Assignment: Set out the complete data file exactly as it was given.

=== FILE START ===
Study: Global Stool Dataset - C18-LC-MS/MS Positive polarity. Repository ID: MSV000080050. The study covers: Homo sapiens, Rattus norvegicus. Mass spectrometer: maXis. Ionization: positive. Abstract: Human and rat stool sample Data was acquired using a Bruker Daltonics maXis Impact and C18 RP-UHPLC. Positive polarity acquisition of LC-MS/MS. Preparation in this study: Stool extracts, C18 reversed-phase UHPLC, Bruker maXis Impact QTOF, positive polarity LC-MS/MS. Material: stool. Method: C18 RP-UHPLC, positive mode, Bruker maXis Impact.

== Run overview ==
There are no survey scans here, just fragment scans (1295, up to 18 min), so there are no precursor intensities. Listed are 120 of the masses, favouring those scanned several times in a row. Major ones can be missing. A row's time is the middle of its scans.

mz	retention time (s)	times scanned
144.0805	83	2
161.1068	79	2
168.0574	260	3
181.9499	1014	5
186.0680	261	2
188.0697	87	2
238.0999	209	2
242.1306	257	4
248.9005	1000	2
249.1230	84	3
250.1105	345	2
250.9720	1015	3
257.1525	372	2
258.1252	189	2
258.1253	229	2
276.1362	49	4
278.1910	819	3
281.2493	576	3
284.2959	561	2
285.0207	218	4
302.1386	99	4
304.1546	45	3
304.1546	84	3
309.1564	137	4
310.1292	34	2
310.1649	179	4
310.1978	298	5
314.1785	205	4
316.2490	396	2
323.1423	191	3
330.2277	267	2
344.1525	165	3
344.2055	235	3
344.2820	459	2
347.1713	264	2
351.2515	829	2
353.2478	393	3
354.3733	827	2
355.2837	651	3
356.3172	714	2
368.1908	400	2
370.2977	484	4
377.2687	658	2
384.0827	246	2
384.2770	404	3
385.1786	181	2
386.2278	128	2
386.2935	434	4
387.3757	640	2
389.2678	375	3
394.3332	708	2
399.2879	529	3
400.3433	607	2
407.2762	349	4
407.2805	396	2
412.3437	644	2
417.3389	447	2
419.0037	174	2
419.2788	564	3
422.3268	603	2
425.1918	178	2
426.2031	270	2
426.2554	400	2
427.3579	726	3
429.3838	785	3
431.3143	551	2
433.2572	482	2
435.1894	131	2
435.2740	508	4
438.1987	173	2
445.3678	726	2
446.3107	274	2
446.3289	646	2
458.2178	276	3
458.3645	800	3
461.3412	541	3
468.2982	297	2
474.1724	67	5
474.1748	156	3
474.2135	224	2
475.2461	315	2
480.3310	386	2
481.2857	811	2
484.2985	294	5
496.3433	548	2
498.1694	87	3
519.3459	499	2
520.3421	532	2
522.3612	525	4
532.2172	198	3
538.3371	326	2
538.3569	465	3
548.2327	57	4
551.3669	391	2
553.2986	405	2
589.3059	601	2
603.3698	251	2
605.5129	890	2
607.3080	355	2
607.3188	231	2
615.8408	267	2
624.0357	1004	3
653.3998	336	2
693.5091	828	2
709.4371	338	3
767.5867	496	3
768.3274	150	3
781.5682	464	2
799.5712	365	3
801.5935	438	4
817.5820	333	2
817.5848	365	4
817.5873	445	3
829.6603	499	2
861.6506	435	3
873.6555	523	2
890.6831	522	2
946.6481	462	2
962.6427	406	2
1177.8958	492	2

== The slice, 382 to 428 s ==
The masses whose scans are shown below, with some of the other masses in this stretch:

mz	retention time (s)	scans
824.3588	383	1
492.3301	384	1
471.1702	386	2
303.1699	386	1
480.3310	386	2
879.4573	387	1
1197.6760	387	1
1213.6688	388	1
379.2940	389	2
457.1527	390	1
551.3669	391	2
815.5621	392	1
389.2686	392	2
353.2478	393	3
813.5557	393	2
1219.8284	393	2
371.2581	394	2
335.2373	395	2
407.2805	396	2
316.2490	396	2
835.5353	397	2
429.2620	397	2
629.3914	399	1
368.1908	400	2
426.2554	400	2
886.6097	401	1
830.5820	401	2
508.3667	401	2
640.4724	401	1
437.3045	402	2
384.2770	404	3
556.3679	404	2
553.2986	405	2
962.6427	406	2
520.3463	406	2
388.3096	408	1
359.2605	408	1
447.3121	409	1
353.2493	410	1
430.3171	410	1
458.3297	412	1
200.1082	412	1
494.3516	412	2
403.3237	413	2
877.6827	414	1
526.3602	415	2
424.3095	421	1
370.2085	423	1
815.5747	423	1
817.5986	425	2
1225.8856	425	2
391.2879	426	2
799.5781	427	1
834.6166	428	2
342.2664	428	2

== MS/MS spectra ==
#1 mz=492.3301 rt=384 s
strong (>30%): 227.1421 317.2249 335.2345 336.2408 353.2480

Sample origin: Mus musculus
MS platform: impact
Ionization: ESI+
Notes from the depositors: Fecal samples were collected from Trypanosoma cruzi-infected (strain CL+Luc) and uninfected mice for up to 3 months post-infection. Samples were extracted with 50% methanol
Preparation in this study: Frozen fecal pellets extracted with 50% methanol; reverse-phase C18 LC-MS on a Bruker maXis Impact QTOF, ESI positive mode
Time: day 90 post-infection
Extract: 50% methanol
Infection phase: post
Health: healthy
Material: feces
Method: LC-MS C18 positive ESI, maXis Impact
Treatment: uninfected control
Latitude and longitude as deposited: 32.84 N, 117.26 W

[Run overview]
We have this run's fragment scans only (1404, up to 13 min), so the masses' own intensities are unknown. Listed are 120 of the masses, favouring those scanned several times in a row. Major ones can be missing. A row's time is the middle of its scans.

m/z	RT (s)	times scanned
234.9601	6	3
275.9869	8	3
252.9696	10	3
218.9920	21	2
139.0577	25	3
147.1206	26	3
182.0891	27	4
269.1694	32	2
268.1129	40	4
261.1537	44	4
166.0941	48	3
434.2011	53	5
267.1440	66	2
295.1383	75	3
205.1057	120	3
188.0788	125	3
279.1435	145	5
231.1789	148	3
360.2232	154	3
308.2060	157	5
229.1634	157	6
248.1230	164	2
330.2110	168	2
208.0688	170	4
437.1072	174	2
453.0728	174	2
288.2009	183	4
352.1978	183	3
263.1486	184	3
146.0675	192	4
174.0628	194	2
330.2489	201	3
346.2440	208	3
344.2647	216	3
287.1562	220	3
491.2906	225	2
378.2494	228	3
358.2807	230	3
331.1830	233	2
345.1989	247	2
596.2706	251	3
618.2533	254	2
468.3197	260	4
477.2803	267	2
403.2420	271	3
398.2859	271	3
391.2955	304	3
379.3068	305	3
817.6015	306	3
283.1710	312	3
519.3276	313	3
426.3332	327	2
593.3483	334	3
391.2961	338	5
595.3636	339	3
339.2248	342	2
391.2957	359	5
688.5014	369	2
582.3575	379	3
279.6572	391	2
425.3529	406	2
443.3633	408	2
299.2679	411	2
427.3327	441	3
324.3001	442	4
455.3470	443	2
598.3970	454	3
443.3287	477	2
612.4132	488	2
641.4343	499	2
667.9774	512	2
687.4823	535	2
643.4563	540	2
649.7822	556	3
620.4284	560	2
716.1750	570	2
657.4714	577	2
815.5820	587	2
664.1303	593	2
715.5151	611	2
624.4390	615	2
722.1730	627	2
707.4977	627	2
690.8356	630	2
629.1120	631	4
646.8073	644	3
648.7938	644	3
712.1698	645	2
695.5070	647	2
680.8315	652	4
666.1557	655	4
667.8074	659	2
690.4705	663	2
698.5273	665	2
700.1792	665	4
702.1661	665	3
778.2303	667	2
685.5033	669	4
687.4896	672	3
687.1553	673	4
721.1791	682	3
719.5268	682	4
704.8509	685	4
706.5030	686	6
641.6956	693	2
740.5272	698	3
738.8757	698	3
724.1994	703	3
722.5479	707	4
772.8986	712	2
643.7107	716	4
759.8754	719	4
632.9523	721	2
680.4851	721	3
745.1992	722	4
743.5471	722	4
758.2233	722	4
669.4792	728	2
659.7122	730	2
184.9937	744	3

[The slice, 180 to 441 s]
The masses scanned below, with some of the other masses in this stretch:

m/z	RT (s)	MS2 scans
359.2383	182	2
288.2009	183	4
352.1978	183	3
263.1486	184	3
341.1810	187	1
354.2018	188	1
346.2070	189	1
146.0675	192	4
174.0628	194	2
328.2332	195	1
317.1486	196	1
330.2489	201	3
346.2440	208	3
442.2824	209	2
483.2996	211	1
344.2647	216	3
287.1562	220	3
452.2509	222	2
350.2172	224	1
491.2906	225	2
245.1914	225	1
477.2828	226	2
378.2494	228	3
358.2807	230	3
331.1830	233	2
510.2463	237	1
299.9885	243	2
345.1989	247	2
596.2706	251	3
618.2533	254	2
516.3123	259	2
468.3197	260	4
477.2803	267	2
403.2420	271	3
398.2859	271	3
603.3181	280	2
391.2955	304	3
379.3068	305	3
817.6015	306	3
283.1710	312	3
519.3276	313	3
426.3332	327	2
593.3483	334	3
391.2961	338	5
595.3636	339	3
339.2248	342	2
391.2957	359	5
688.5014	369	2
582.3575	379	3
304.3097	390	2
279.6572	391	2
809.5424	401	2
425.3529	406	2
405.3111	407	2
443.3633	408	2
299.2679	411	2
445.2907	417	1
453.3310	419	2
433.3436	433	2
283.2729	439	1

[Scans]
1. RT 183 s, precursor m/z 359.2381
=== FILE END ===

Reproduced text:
Study: Global Stool Dataset - C18-LC-MS/MS Positive polarity. Repository ID: MSV000080050. The study covers: Homo sapiens, Rattus norvegicus. Mass spectrometer: maXis. Ionization: positive. Abstract: Human and rat stool sample Data was acquired using a Bruker Daltonics maXis Impact and C18 RP-UHPLC. Positive polarity acquisition of LC-MS/MS. Preparation in this study: Stool extracts, C18 reversed-phase UHPLC, Bruker maXis Impact QTOF, positive polarity LC-MS/MS. Material: stool. Method: C18 RP-UHPLC, positive mode, Bruker maXis Impact.

== Run overview ==
There are no survey scans here, just fragment scans (1295, up to 18 min), so there are no precursor intensities. Listed are 120 of the masses, favouring those scanned several times in a row. Major ones can be missing. A row's time is the middle of its scans.

mz	retention time (s)	times scanned
144.0805	83	2
161.1068	79	2
168.0574	260	3
181.9499	1014	5
186.0680	261	2
188.0697	87	2
238.0999	209	2
242.1306	257	4
248.9005	1000	2
249.1230	84	3
250.1105	345	2
250.9720	1015	3
257.1525	372	2
258.1252	189	2
258.1253	229	2
276.1362	49	4
278.1910	819	3
281.2493	576	3
284.2959	561	2
285.0207	218	4
302.1386	99	4
304.1546	45	3
304.1546	84	3
309.1564	137	4
310.1292	34	2
310.1649	179	4
310.1978	298	5
314.1785	205	4
316.2490	396	2
323.1423	191	3
330.2277	267	2
344.1525	165	3
344.2055	235	3
344.2820	459	2
347.1713	264	2
351.2515	829	2
353.2478	393	3
354.3733	827	2
355.2837	651	3
356.3172	714	2
368.1908	400	2
370.2977	484	4
377.2687	658	2
384.0827	246	2
384.2770	404	3
385.1786	181	2
386.2278	128	2
386.2935	434	4
387.3757	640	2
389.2678	375	3
394.3332	708	2
399.2879	529	3
400.3433	607	2
407.2762	349	4
407.2805	396	2
412.3437	644	2
417.3389	447	2
419.0037	174	2
419.2788	564	3
422.3268	603	2
425.1918	178	2
426.2031	270	2
426.2554	400	2
427.3579	726	3
429.3838	785	3
431.3143	551	2
433.2572	482	2
435.1894	131	2
435.2740	508	4
438.1987	173	2
445.3678	726	2
446.3107	274	2
446.3289	646	2
458.2178	276	3
458.3645	800	3
461.3412	541	3
468.2982	297	2
474.1724	67	5
474.1748	156	3
474.2135	224	2
475.2461	315	2
480.3310	386	2
481.2857	811	2
484.2985	294	5
496.3433	548	2
498.1694	87	3
519.3459	499	2
520.3421	532	2
522.3612	525	4
532.2172	198	3
538.3371	326	2
538.3569	465	3
548.2327	57	4
551.3669	391	2
553.2986	405	2
589.3059	601	2
603.3698	251	2
605.5129	890	2
607.3080	355	2
607.3188	231	2
615.8408	267	2
624.0357	1004	3
653.3998	336	2
693.5091	828	2
709.4371	338	3
767.5867	496	3
768.3274	150	3
781.5682	464	2
799.5712	365	3
801.5935	438	4
817.5820	333	2
817.5848	365	4
817.5873	445	3
829.6603	499	2
861.6506	435	3
873.6555	523	2
890.6831	522	2
946.6481	462	2
962.6427	406	2
1177.8958	492	2

== The slice, 382 to 428 s ==
The masses whose scans are shown below, with some of the other masses in this stretch:

mz	retention time (s)	scans
824.3588	383	1
492.3301	384	1
471.1702	386	2
303.1699	386	1
480.3310	386	2
879.4573	387	1
1197.6760	387	1
1213.6688	388	1
379.2940	389	2
457.1527	390	1
551.3669	391	2
815.5621	392	1
389.2686	392	2
353.2478	393	3
813.5557	393	2
1219.8284	393	2
371.2581	394	2
335.2373	395	2
407.2805	396	2
316.2490	396	2
835.5353	397	2
429.2620	397	2
629.3914	399	1
368.1908	400	2
426.2554	400	2
886.6097	401	1
830.5820	401	2
508.3667	401	2
640.4724	401	1
437.3045	402	2
384.2770	404	3
556.3679	404	2
553.2986	405	2
962.6427	406	2
520.3463	406	2
388.3096	408	1
359.2605	408	1
447.3121	409	1
353.2493	410	1
430.3171	410	1
458.3297	412	1
200.1082	412	1
494.3516	412	2
403.3237	413	2
877.6827	414	1
526.3602	415	2
424.3095	421	1
370.2085	423	1
815.5747	423	1
817.5986	425	2
1225.8856	425	2
391.2879	426	2
799.5781	427	1
834.6166	428	2
342.2664	428	2

== MS/MS spectra ==
#1 mz=492.3301 rt=384 s
strong (>30%): 227.1421 317.2249 335.2345 336.2408 353.2480

Sample origin: Mus musculus
MS platform: impact
Ionization: ESI+
Notes from the depositors: Fecal samples were collected from Trypanosoma cruzi-infected (strain CL+Luc) and uninfected mice for up to 3 months post-infection. Samples were extracted with 50% methanol
Preparation in this study: Frozen fecal pellets extracted with 50% methanol; reverse-phase C18 LC-MS on a Bruker maXis Impact QTOF, ESI positive mode
Time: day 90 post-infection
Extract: 50% methanol
Infection phase: post
Health: healthy
Material: feces
Method: LC-MS C18 positive ESI, maXis Impact
Treatment: uninfected control
Latitude and longitude as deposited: 32.84 N, 117.26 W

[Run overview]
We have this run's fragment scans only (1404, up to 13 min), so the masses' own intensities are unknown. Listed are 120 of the masses, favouring those scanned several times in a row. Major ones can be missing. A row's time is the middle of its scans.

m/z	RT (s)	times scanned
234.9601	6	3
275.9869	8	3
252.9696	10	3
218.9920	21	2
139.0577	25	3
147.1206	26	3
182.0891	27	4
269.1694	32	2
268.1129	40	4
261.1537	44	4
166.0941	48	3
434.2011	53	5
267.1440	66	2
295.1383	75	3
205.1057	120	3
188.0788	125	3
279.1435	145	5
231.1789	148	3
360.2232	154	3
308.2060	157	5
229.1634	157	6
248.1230	164	2
330.2110	168	2
208.0688	170	4
437.1072	174	2
453.0728	174	2
288.2009	183	4
352.1978	183	3
263.1486	184	3
146.0675	192	4
174.0628	194	2
330.2489	201	3
346.2440	208	3
344.2647	216	3
287.1562	220	3
491.2906	225	2
378.2494	228	3
358.2807	230	3
331.1830	233	2
345.1989	247	2
596.2706	251	3
618.2533	254	2
468.3197	260	4
477.2803	267	2
403.2420	271	3
398.2859	271	3
391.2955	304	3
379.3068	305	3
817.6015	306	3
283.1710	312	3
519.3276	313	3
426.3332	327	2
593.3483	334	3
391.2961	338	5
595.3636	339	3
339.2248	342	2
391.2957	359	5
688.5014	369	2
582.3575	379	3
279.6572	391	2
425.3529	406	2
443.3633	408	2
299.2679	411	2
427.3327	441	3
324.3001	442	4
455.3470	443	2
598.3970	454	3
443.3287	477	2
612.4132	488	2
641.4343	499	2
667.9774	512	2
687.4823	535	2
643.4563	540	2
649.7822	556	3
620.4284	560	2
716.1750	570	2
657.4714	577	2
815.5820	587	2
664.1303	593	2
715.5151	611	2
624.4390	615	2
722.1730	627	2
707.4977	627	2
690.8356	630	2
629.1120	631	4
646.8073	644	3
648.7938	644	3
712.1698	645	2
695.5070	647	2
680.8315	652	4
666.1557	655	4
667.8074	659	2
690.4705	663	2
698.5273	665	2
700.1792	665	4
702.1661	665	3
778.2303	667	2
685.5033	669	4
687.4896	672	3
687.1553	673	4
721.1791	682	3
719.5268	682	4
704.8509	685	4
706.5030	686	6
641.6956	693	2
740.5272	698	3
738.8757	698	3
724.1994	703	3
722.5479	707	4
772.8986	712	2
643.7107	716	4
759.8754	719	4
632.9523	721	2
680.4851	721	3
745.1992	722	4
743.5471	722	4
758.2233	722	4
669.4792	728	2
659.7122	730	2
184.9937	744	3

[The slice, 180 to 441 s]
The masses scanned below, with some of the other masses in this stretch:

m/z	RT (s)	MS2 scans
359.2383	182	2
288.2009	183	4
352.1978	183	3
263.1486	184	3
341.1810	187	1
354.2018	188	1
346.2070	189	1
146.0675	192	4
174.0628	194	2
328.2332	195	1
317.1486	196	1
330.2489	201	3
346.2440	208	3
442.2824	209	2
483.2996	211	1
344.2647	216	3
287.1562	220	3
452.2509	222	2
350.2172	224	1
491.2906	225	2
245.1914	225	1
477.2828	226	2
378.2494	228	3
358.2807	230	3
331.1830	233	2
510.2463	237	1
299.9885	243	2
345.1989	247	2
596.2706	251	3
618.2533	254	2
516.3123	259	2
468.3197	260	4
477.2803	267	2
403.2420	271	3
398.2859	271	3
603.3181	280	2
391.2955	304	3
379.3068	305	3
817.6015	306	3
283.1710	312	3
519.3276	313	3
426.3332	327	2
593.3483	334	3
391.2961	338	5
595.3636	339	3
339.2248	342	2
391.2957	359	5
688.5014	369	2
582.3575	379	3
304.3097	390	2
279.6572	391	2
809.5424	401	2
425.3529	406	2
405.3111	407	2
443.3633	408	2
299.2679	411	2
445.2907	417	1
453.3310	419	2
433.3436	433	2
283.2729	439	1

[Scans]
1. RT 183 s, precursor m/z 359.2381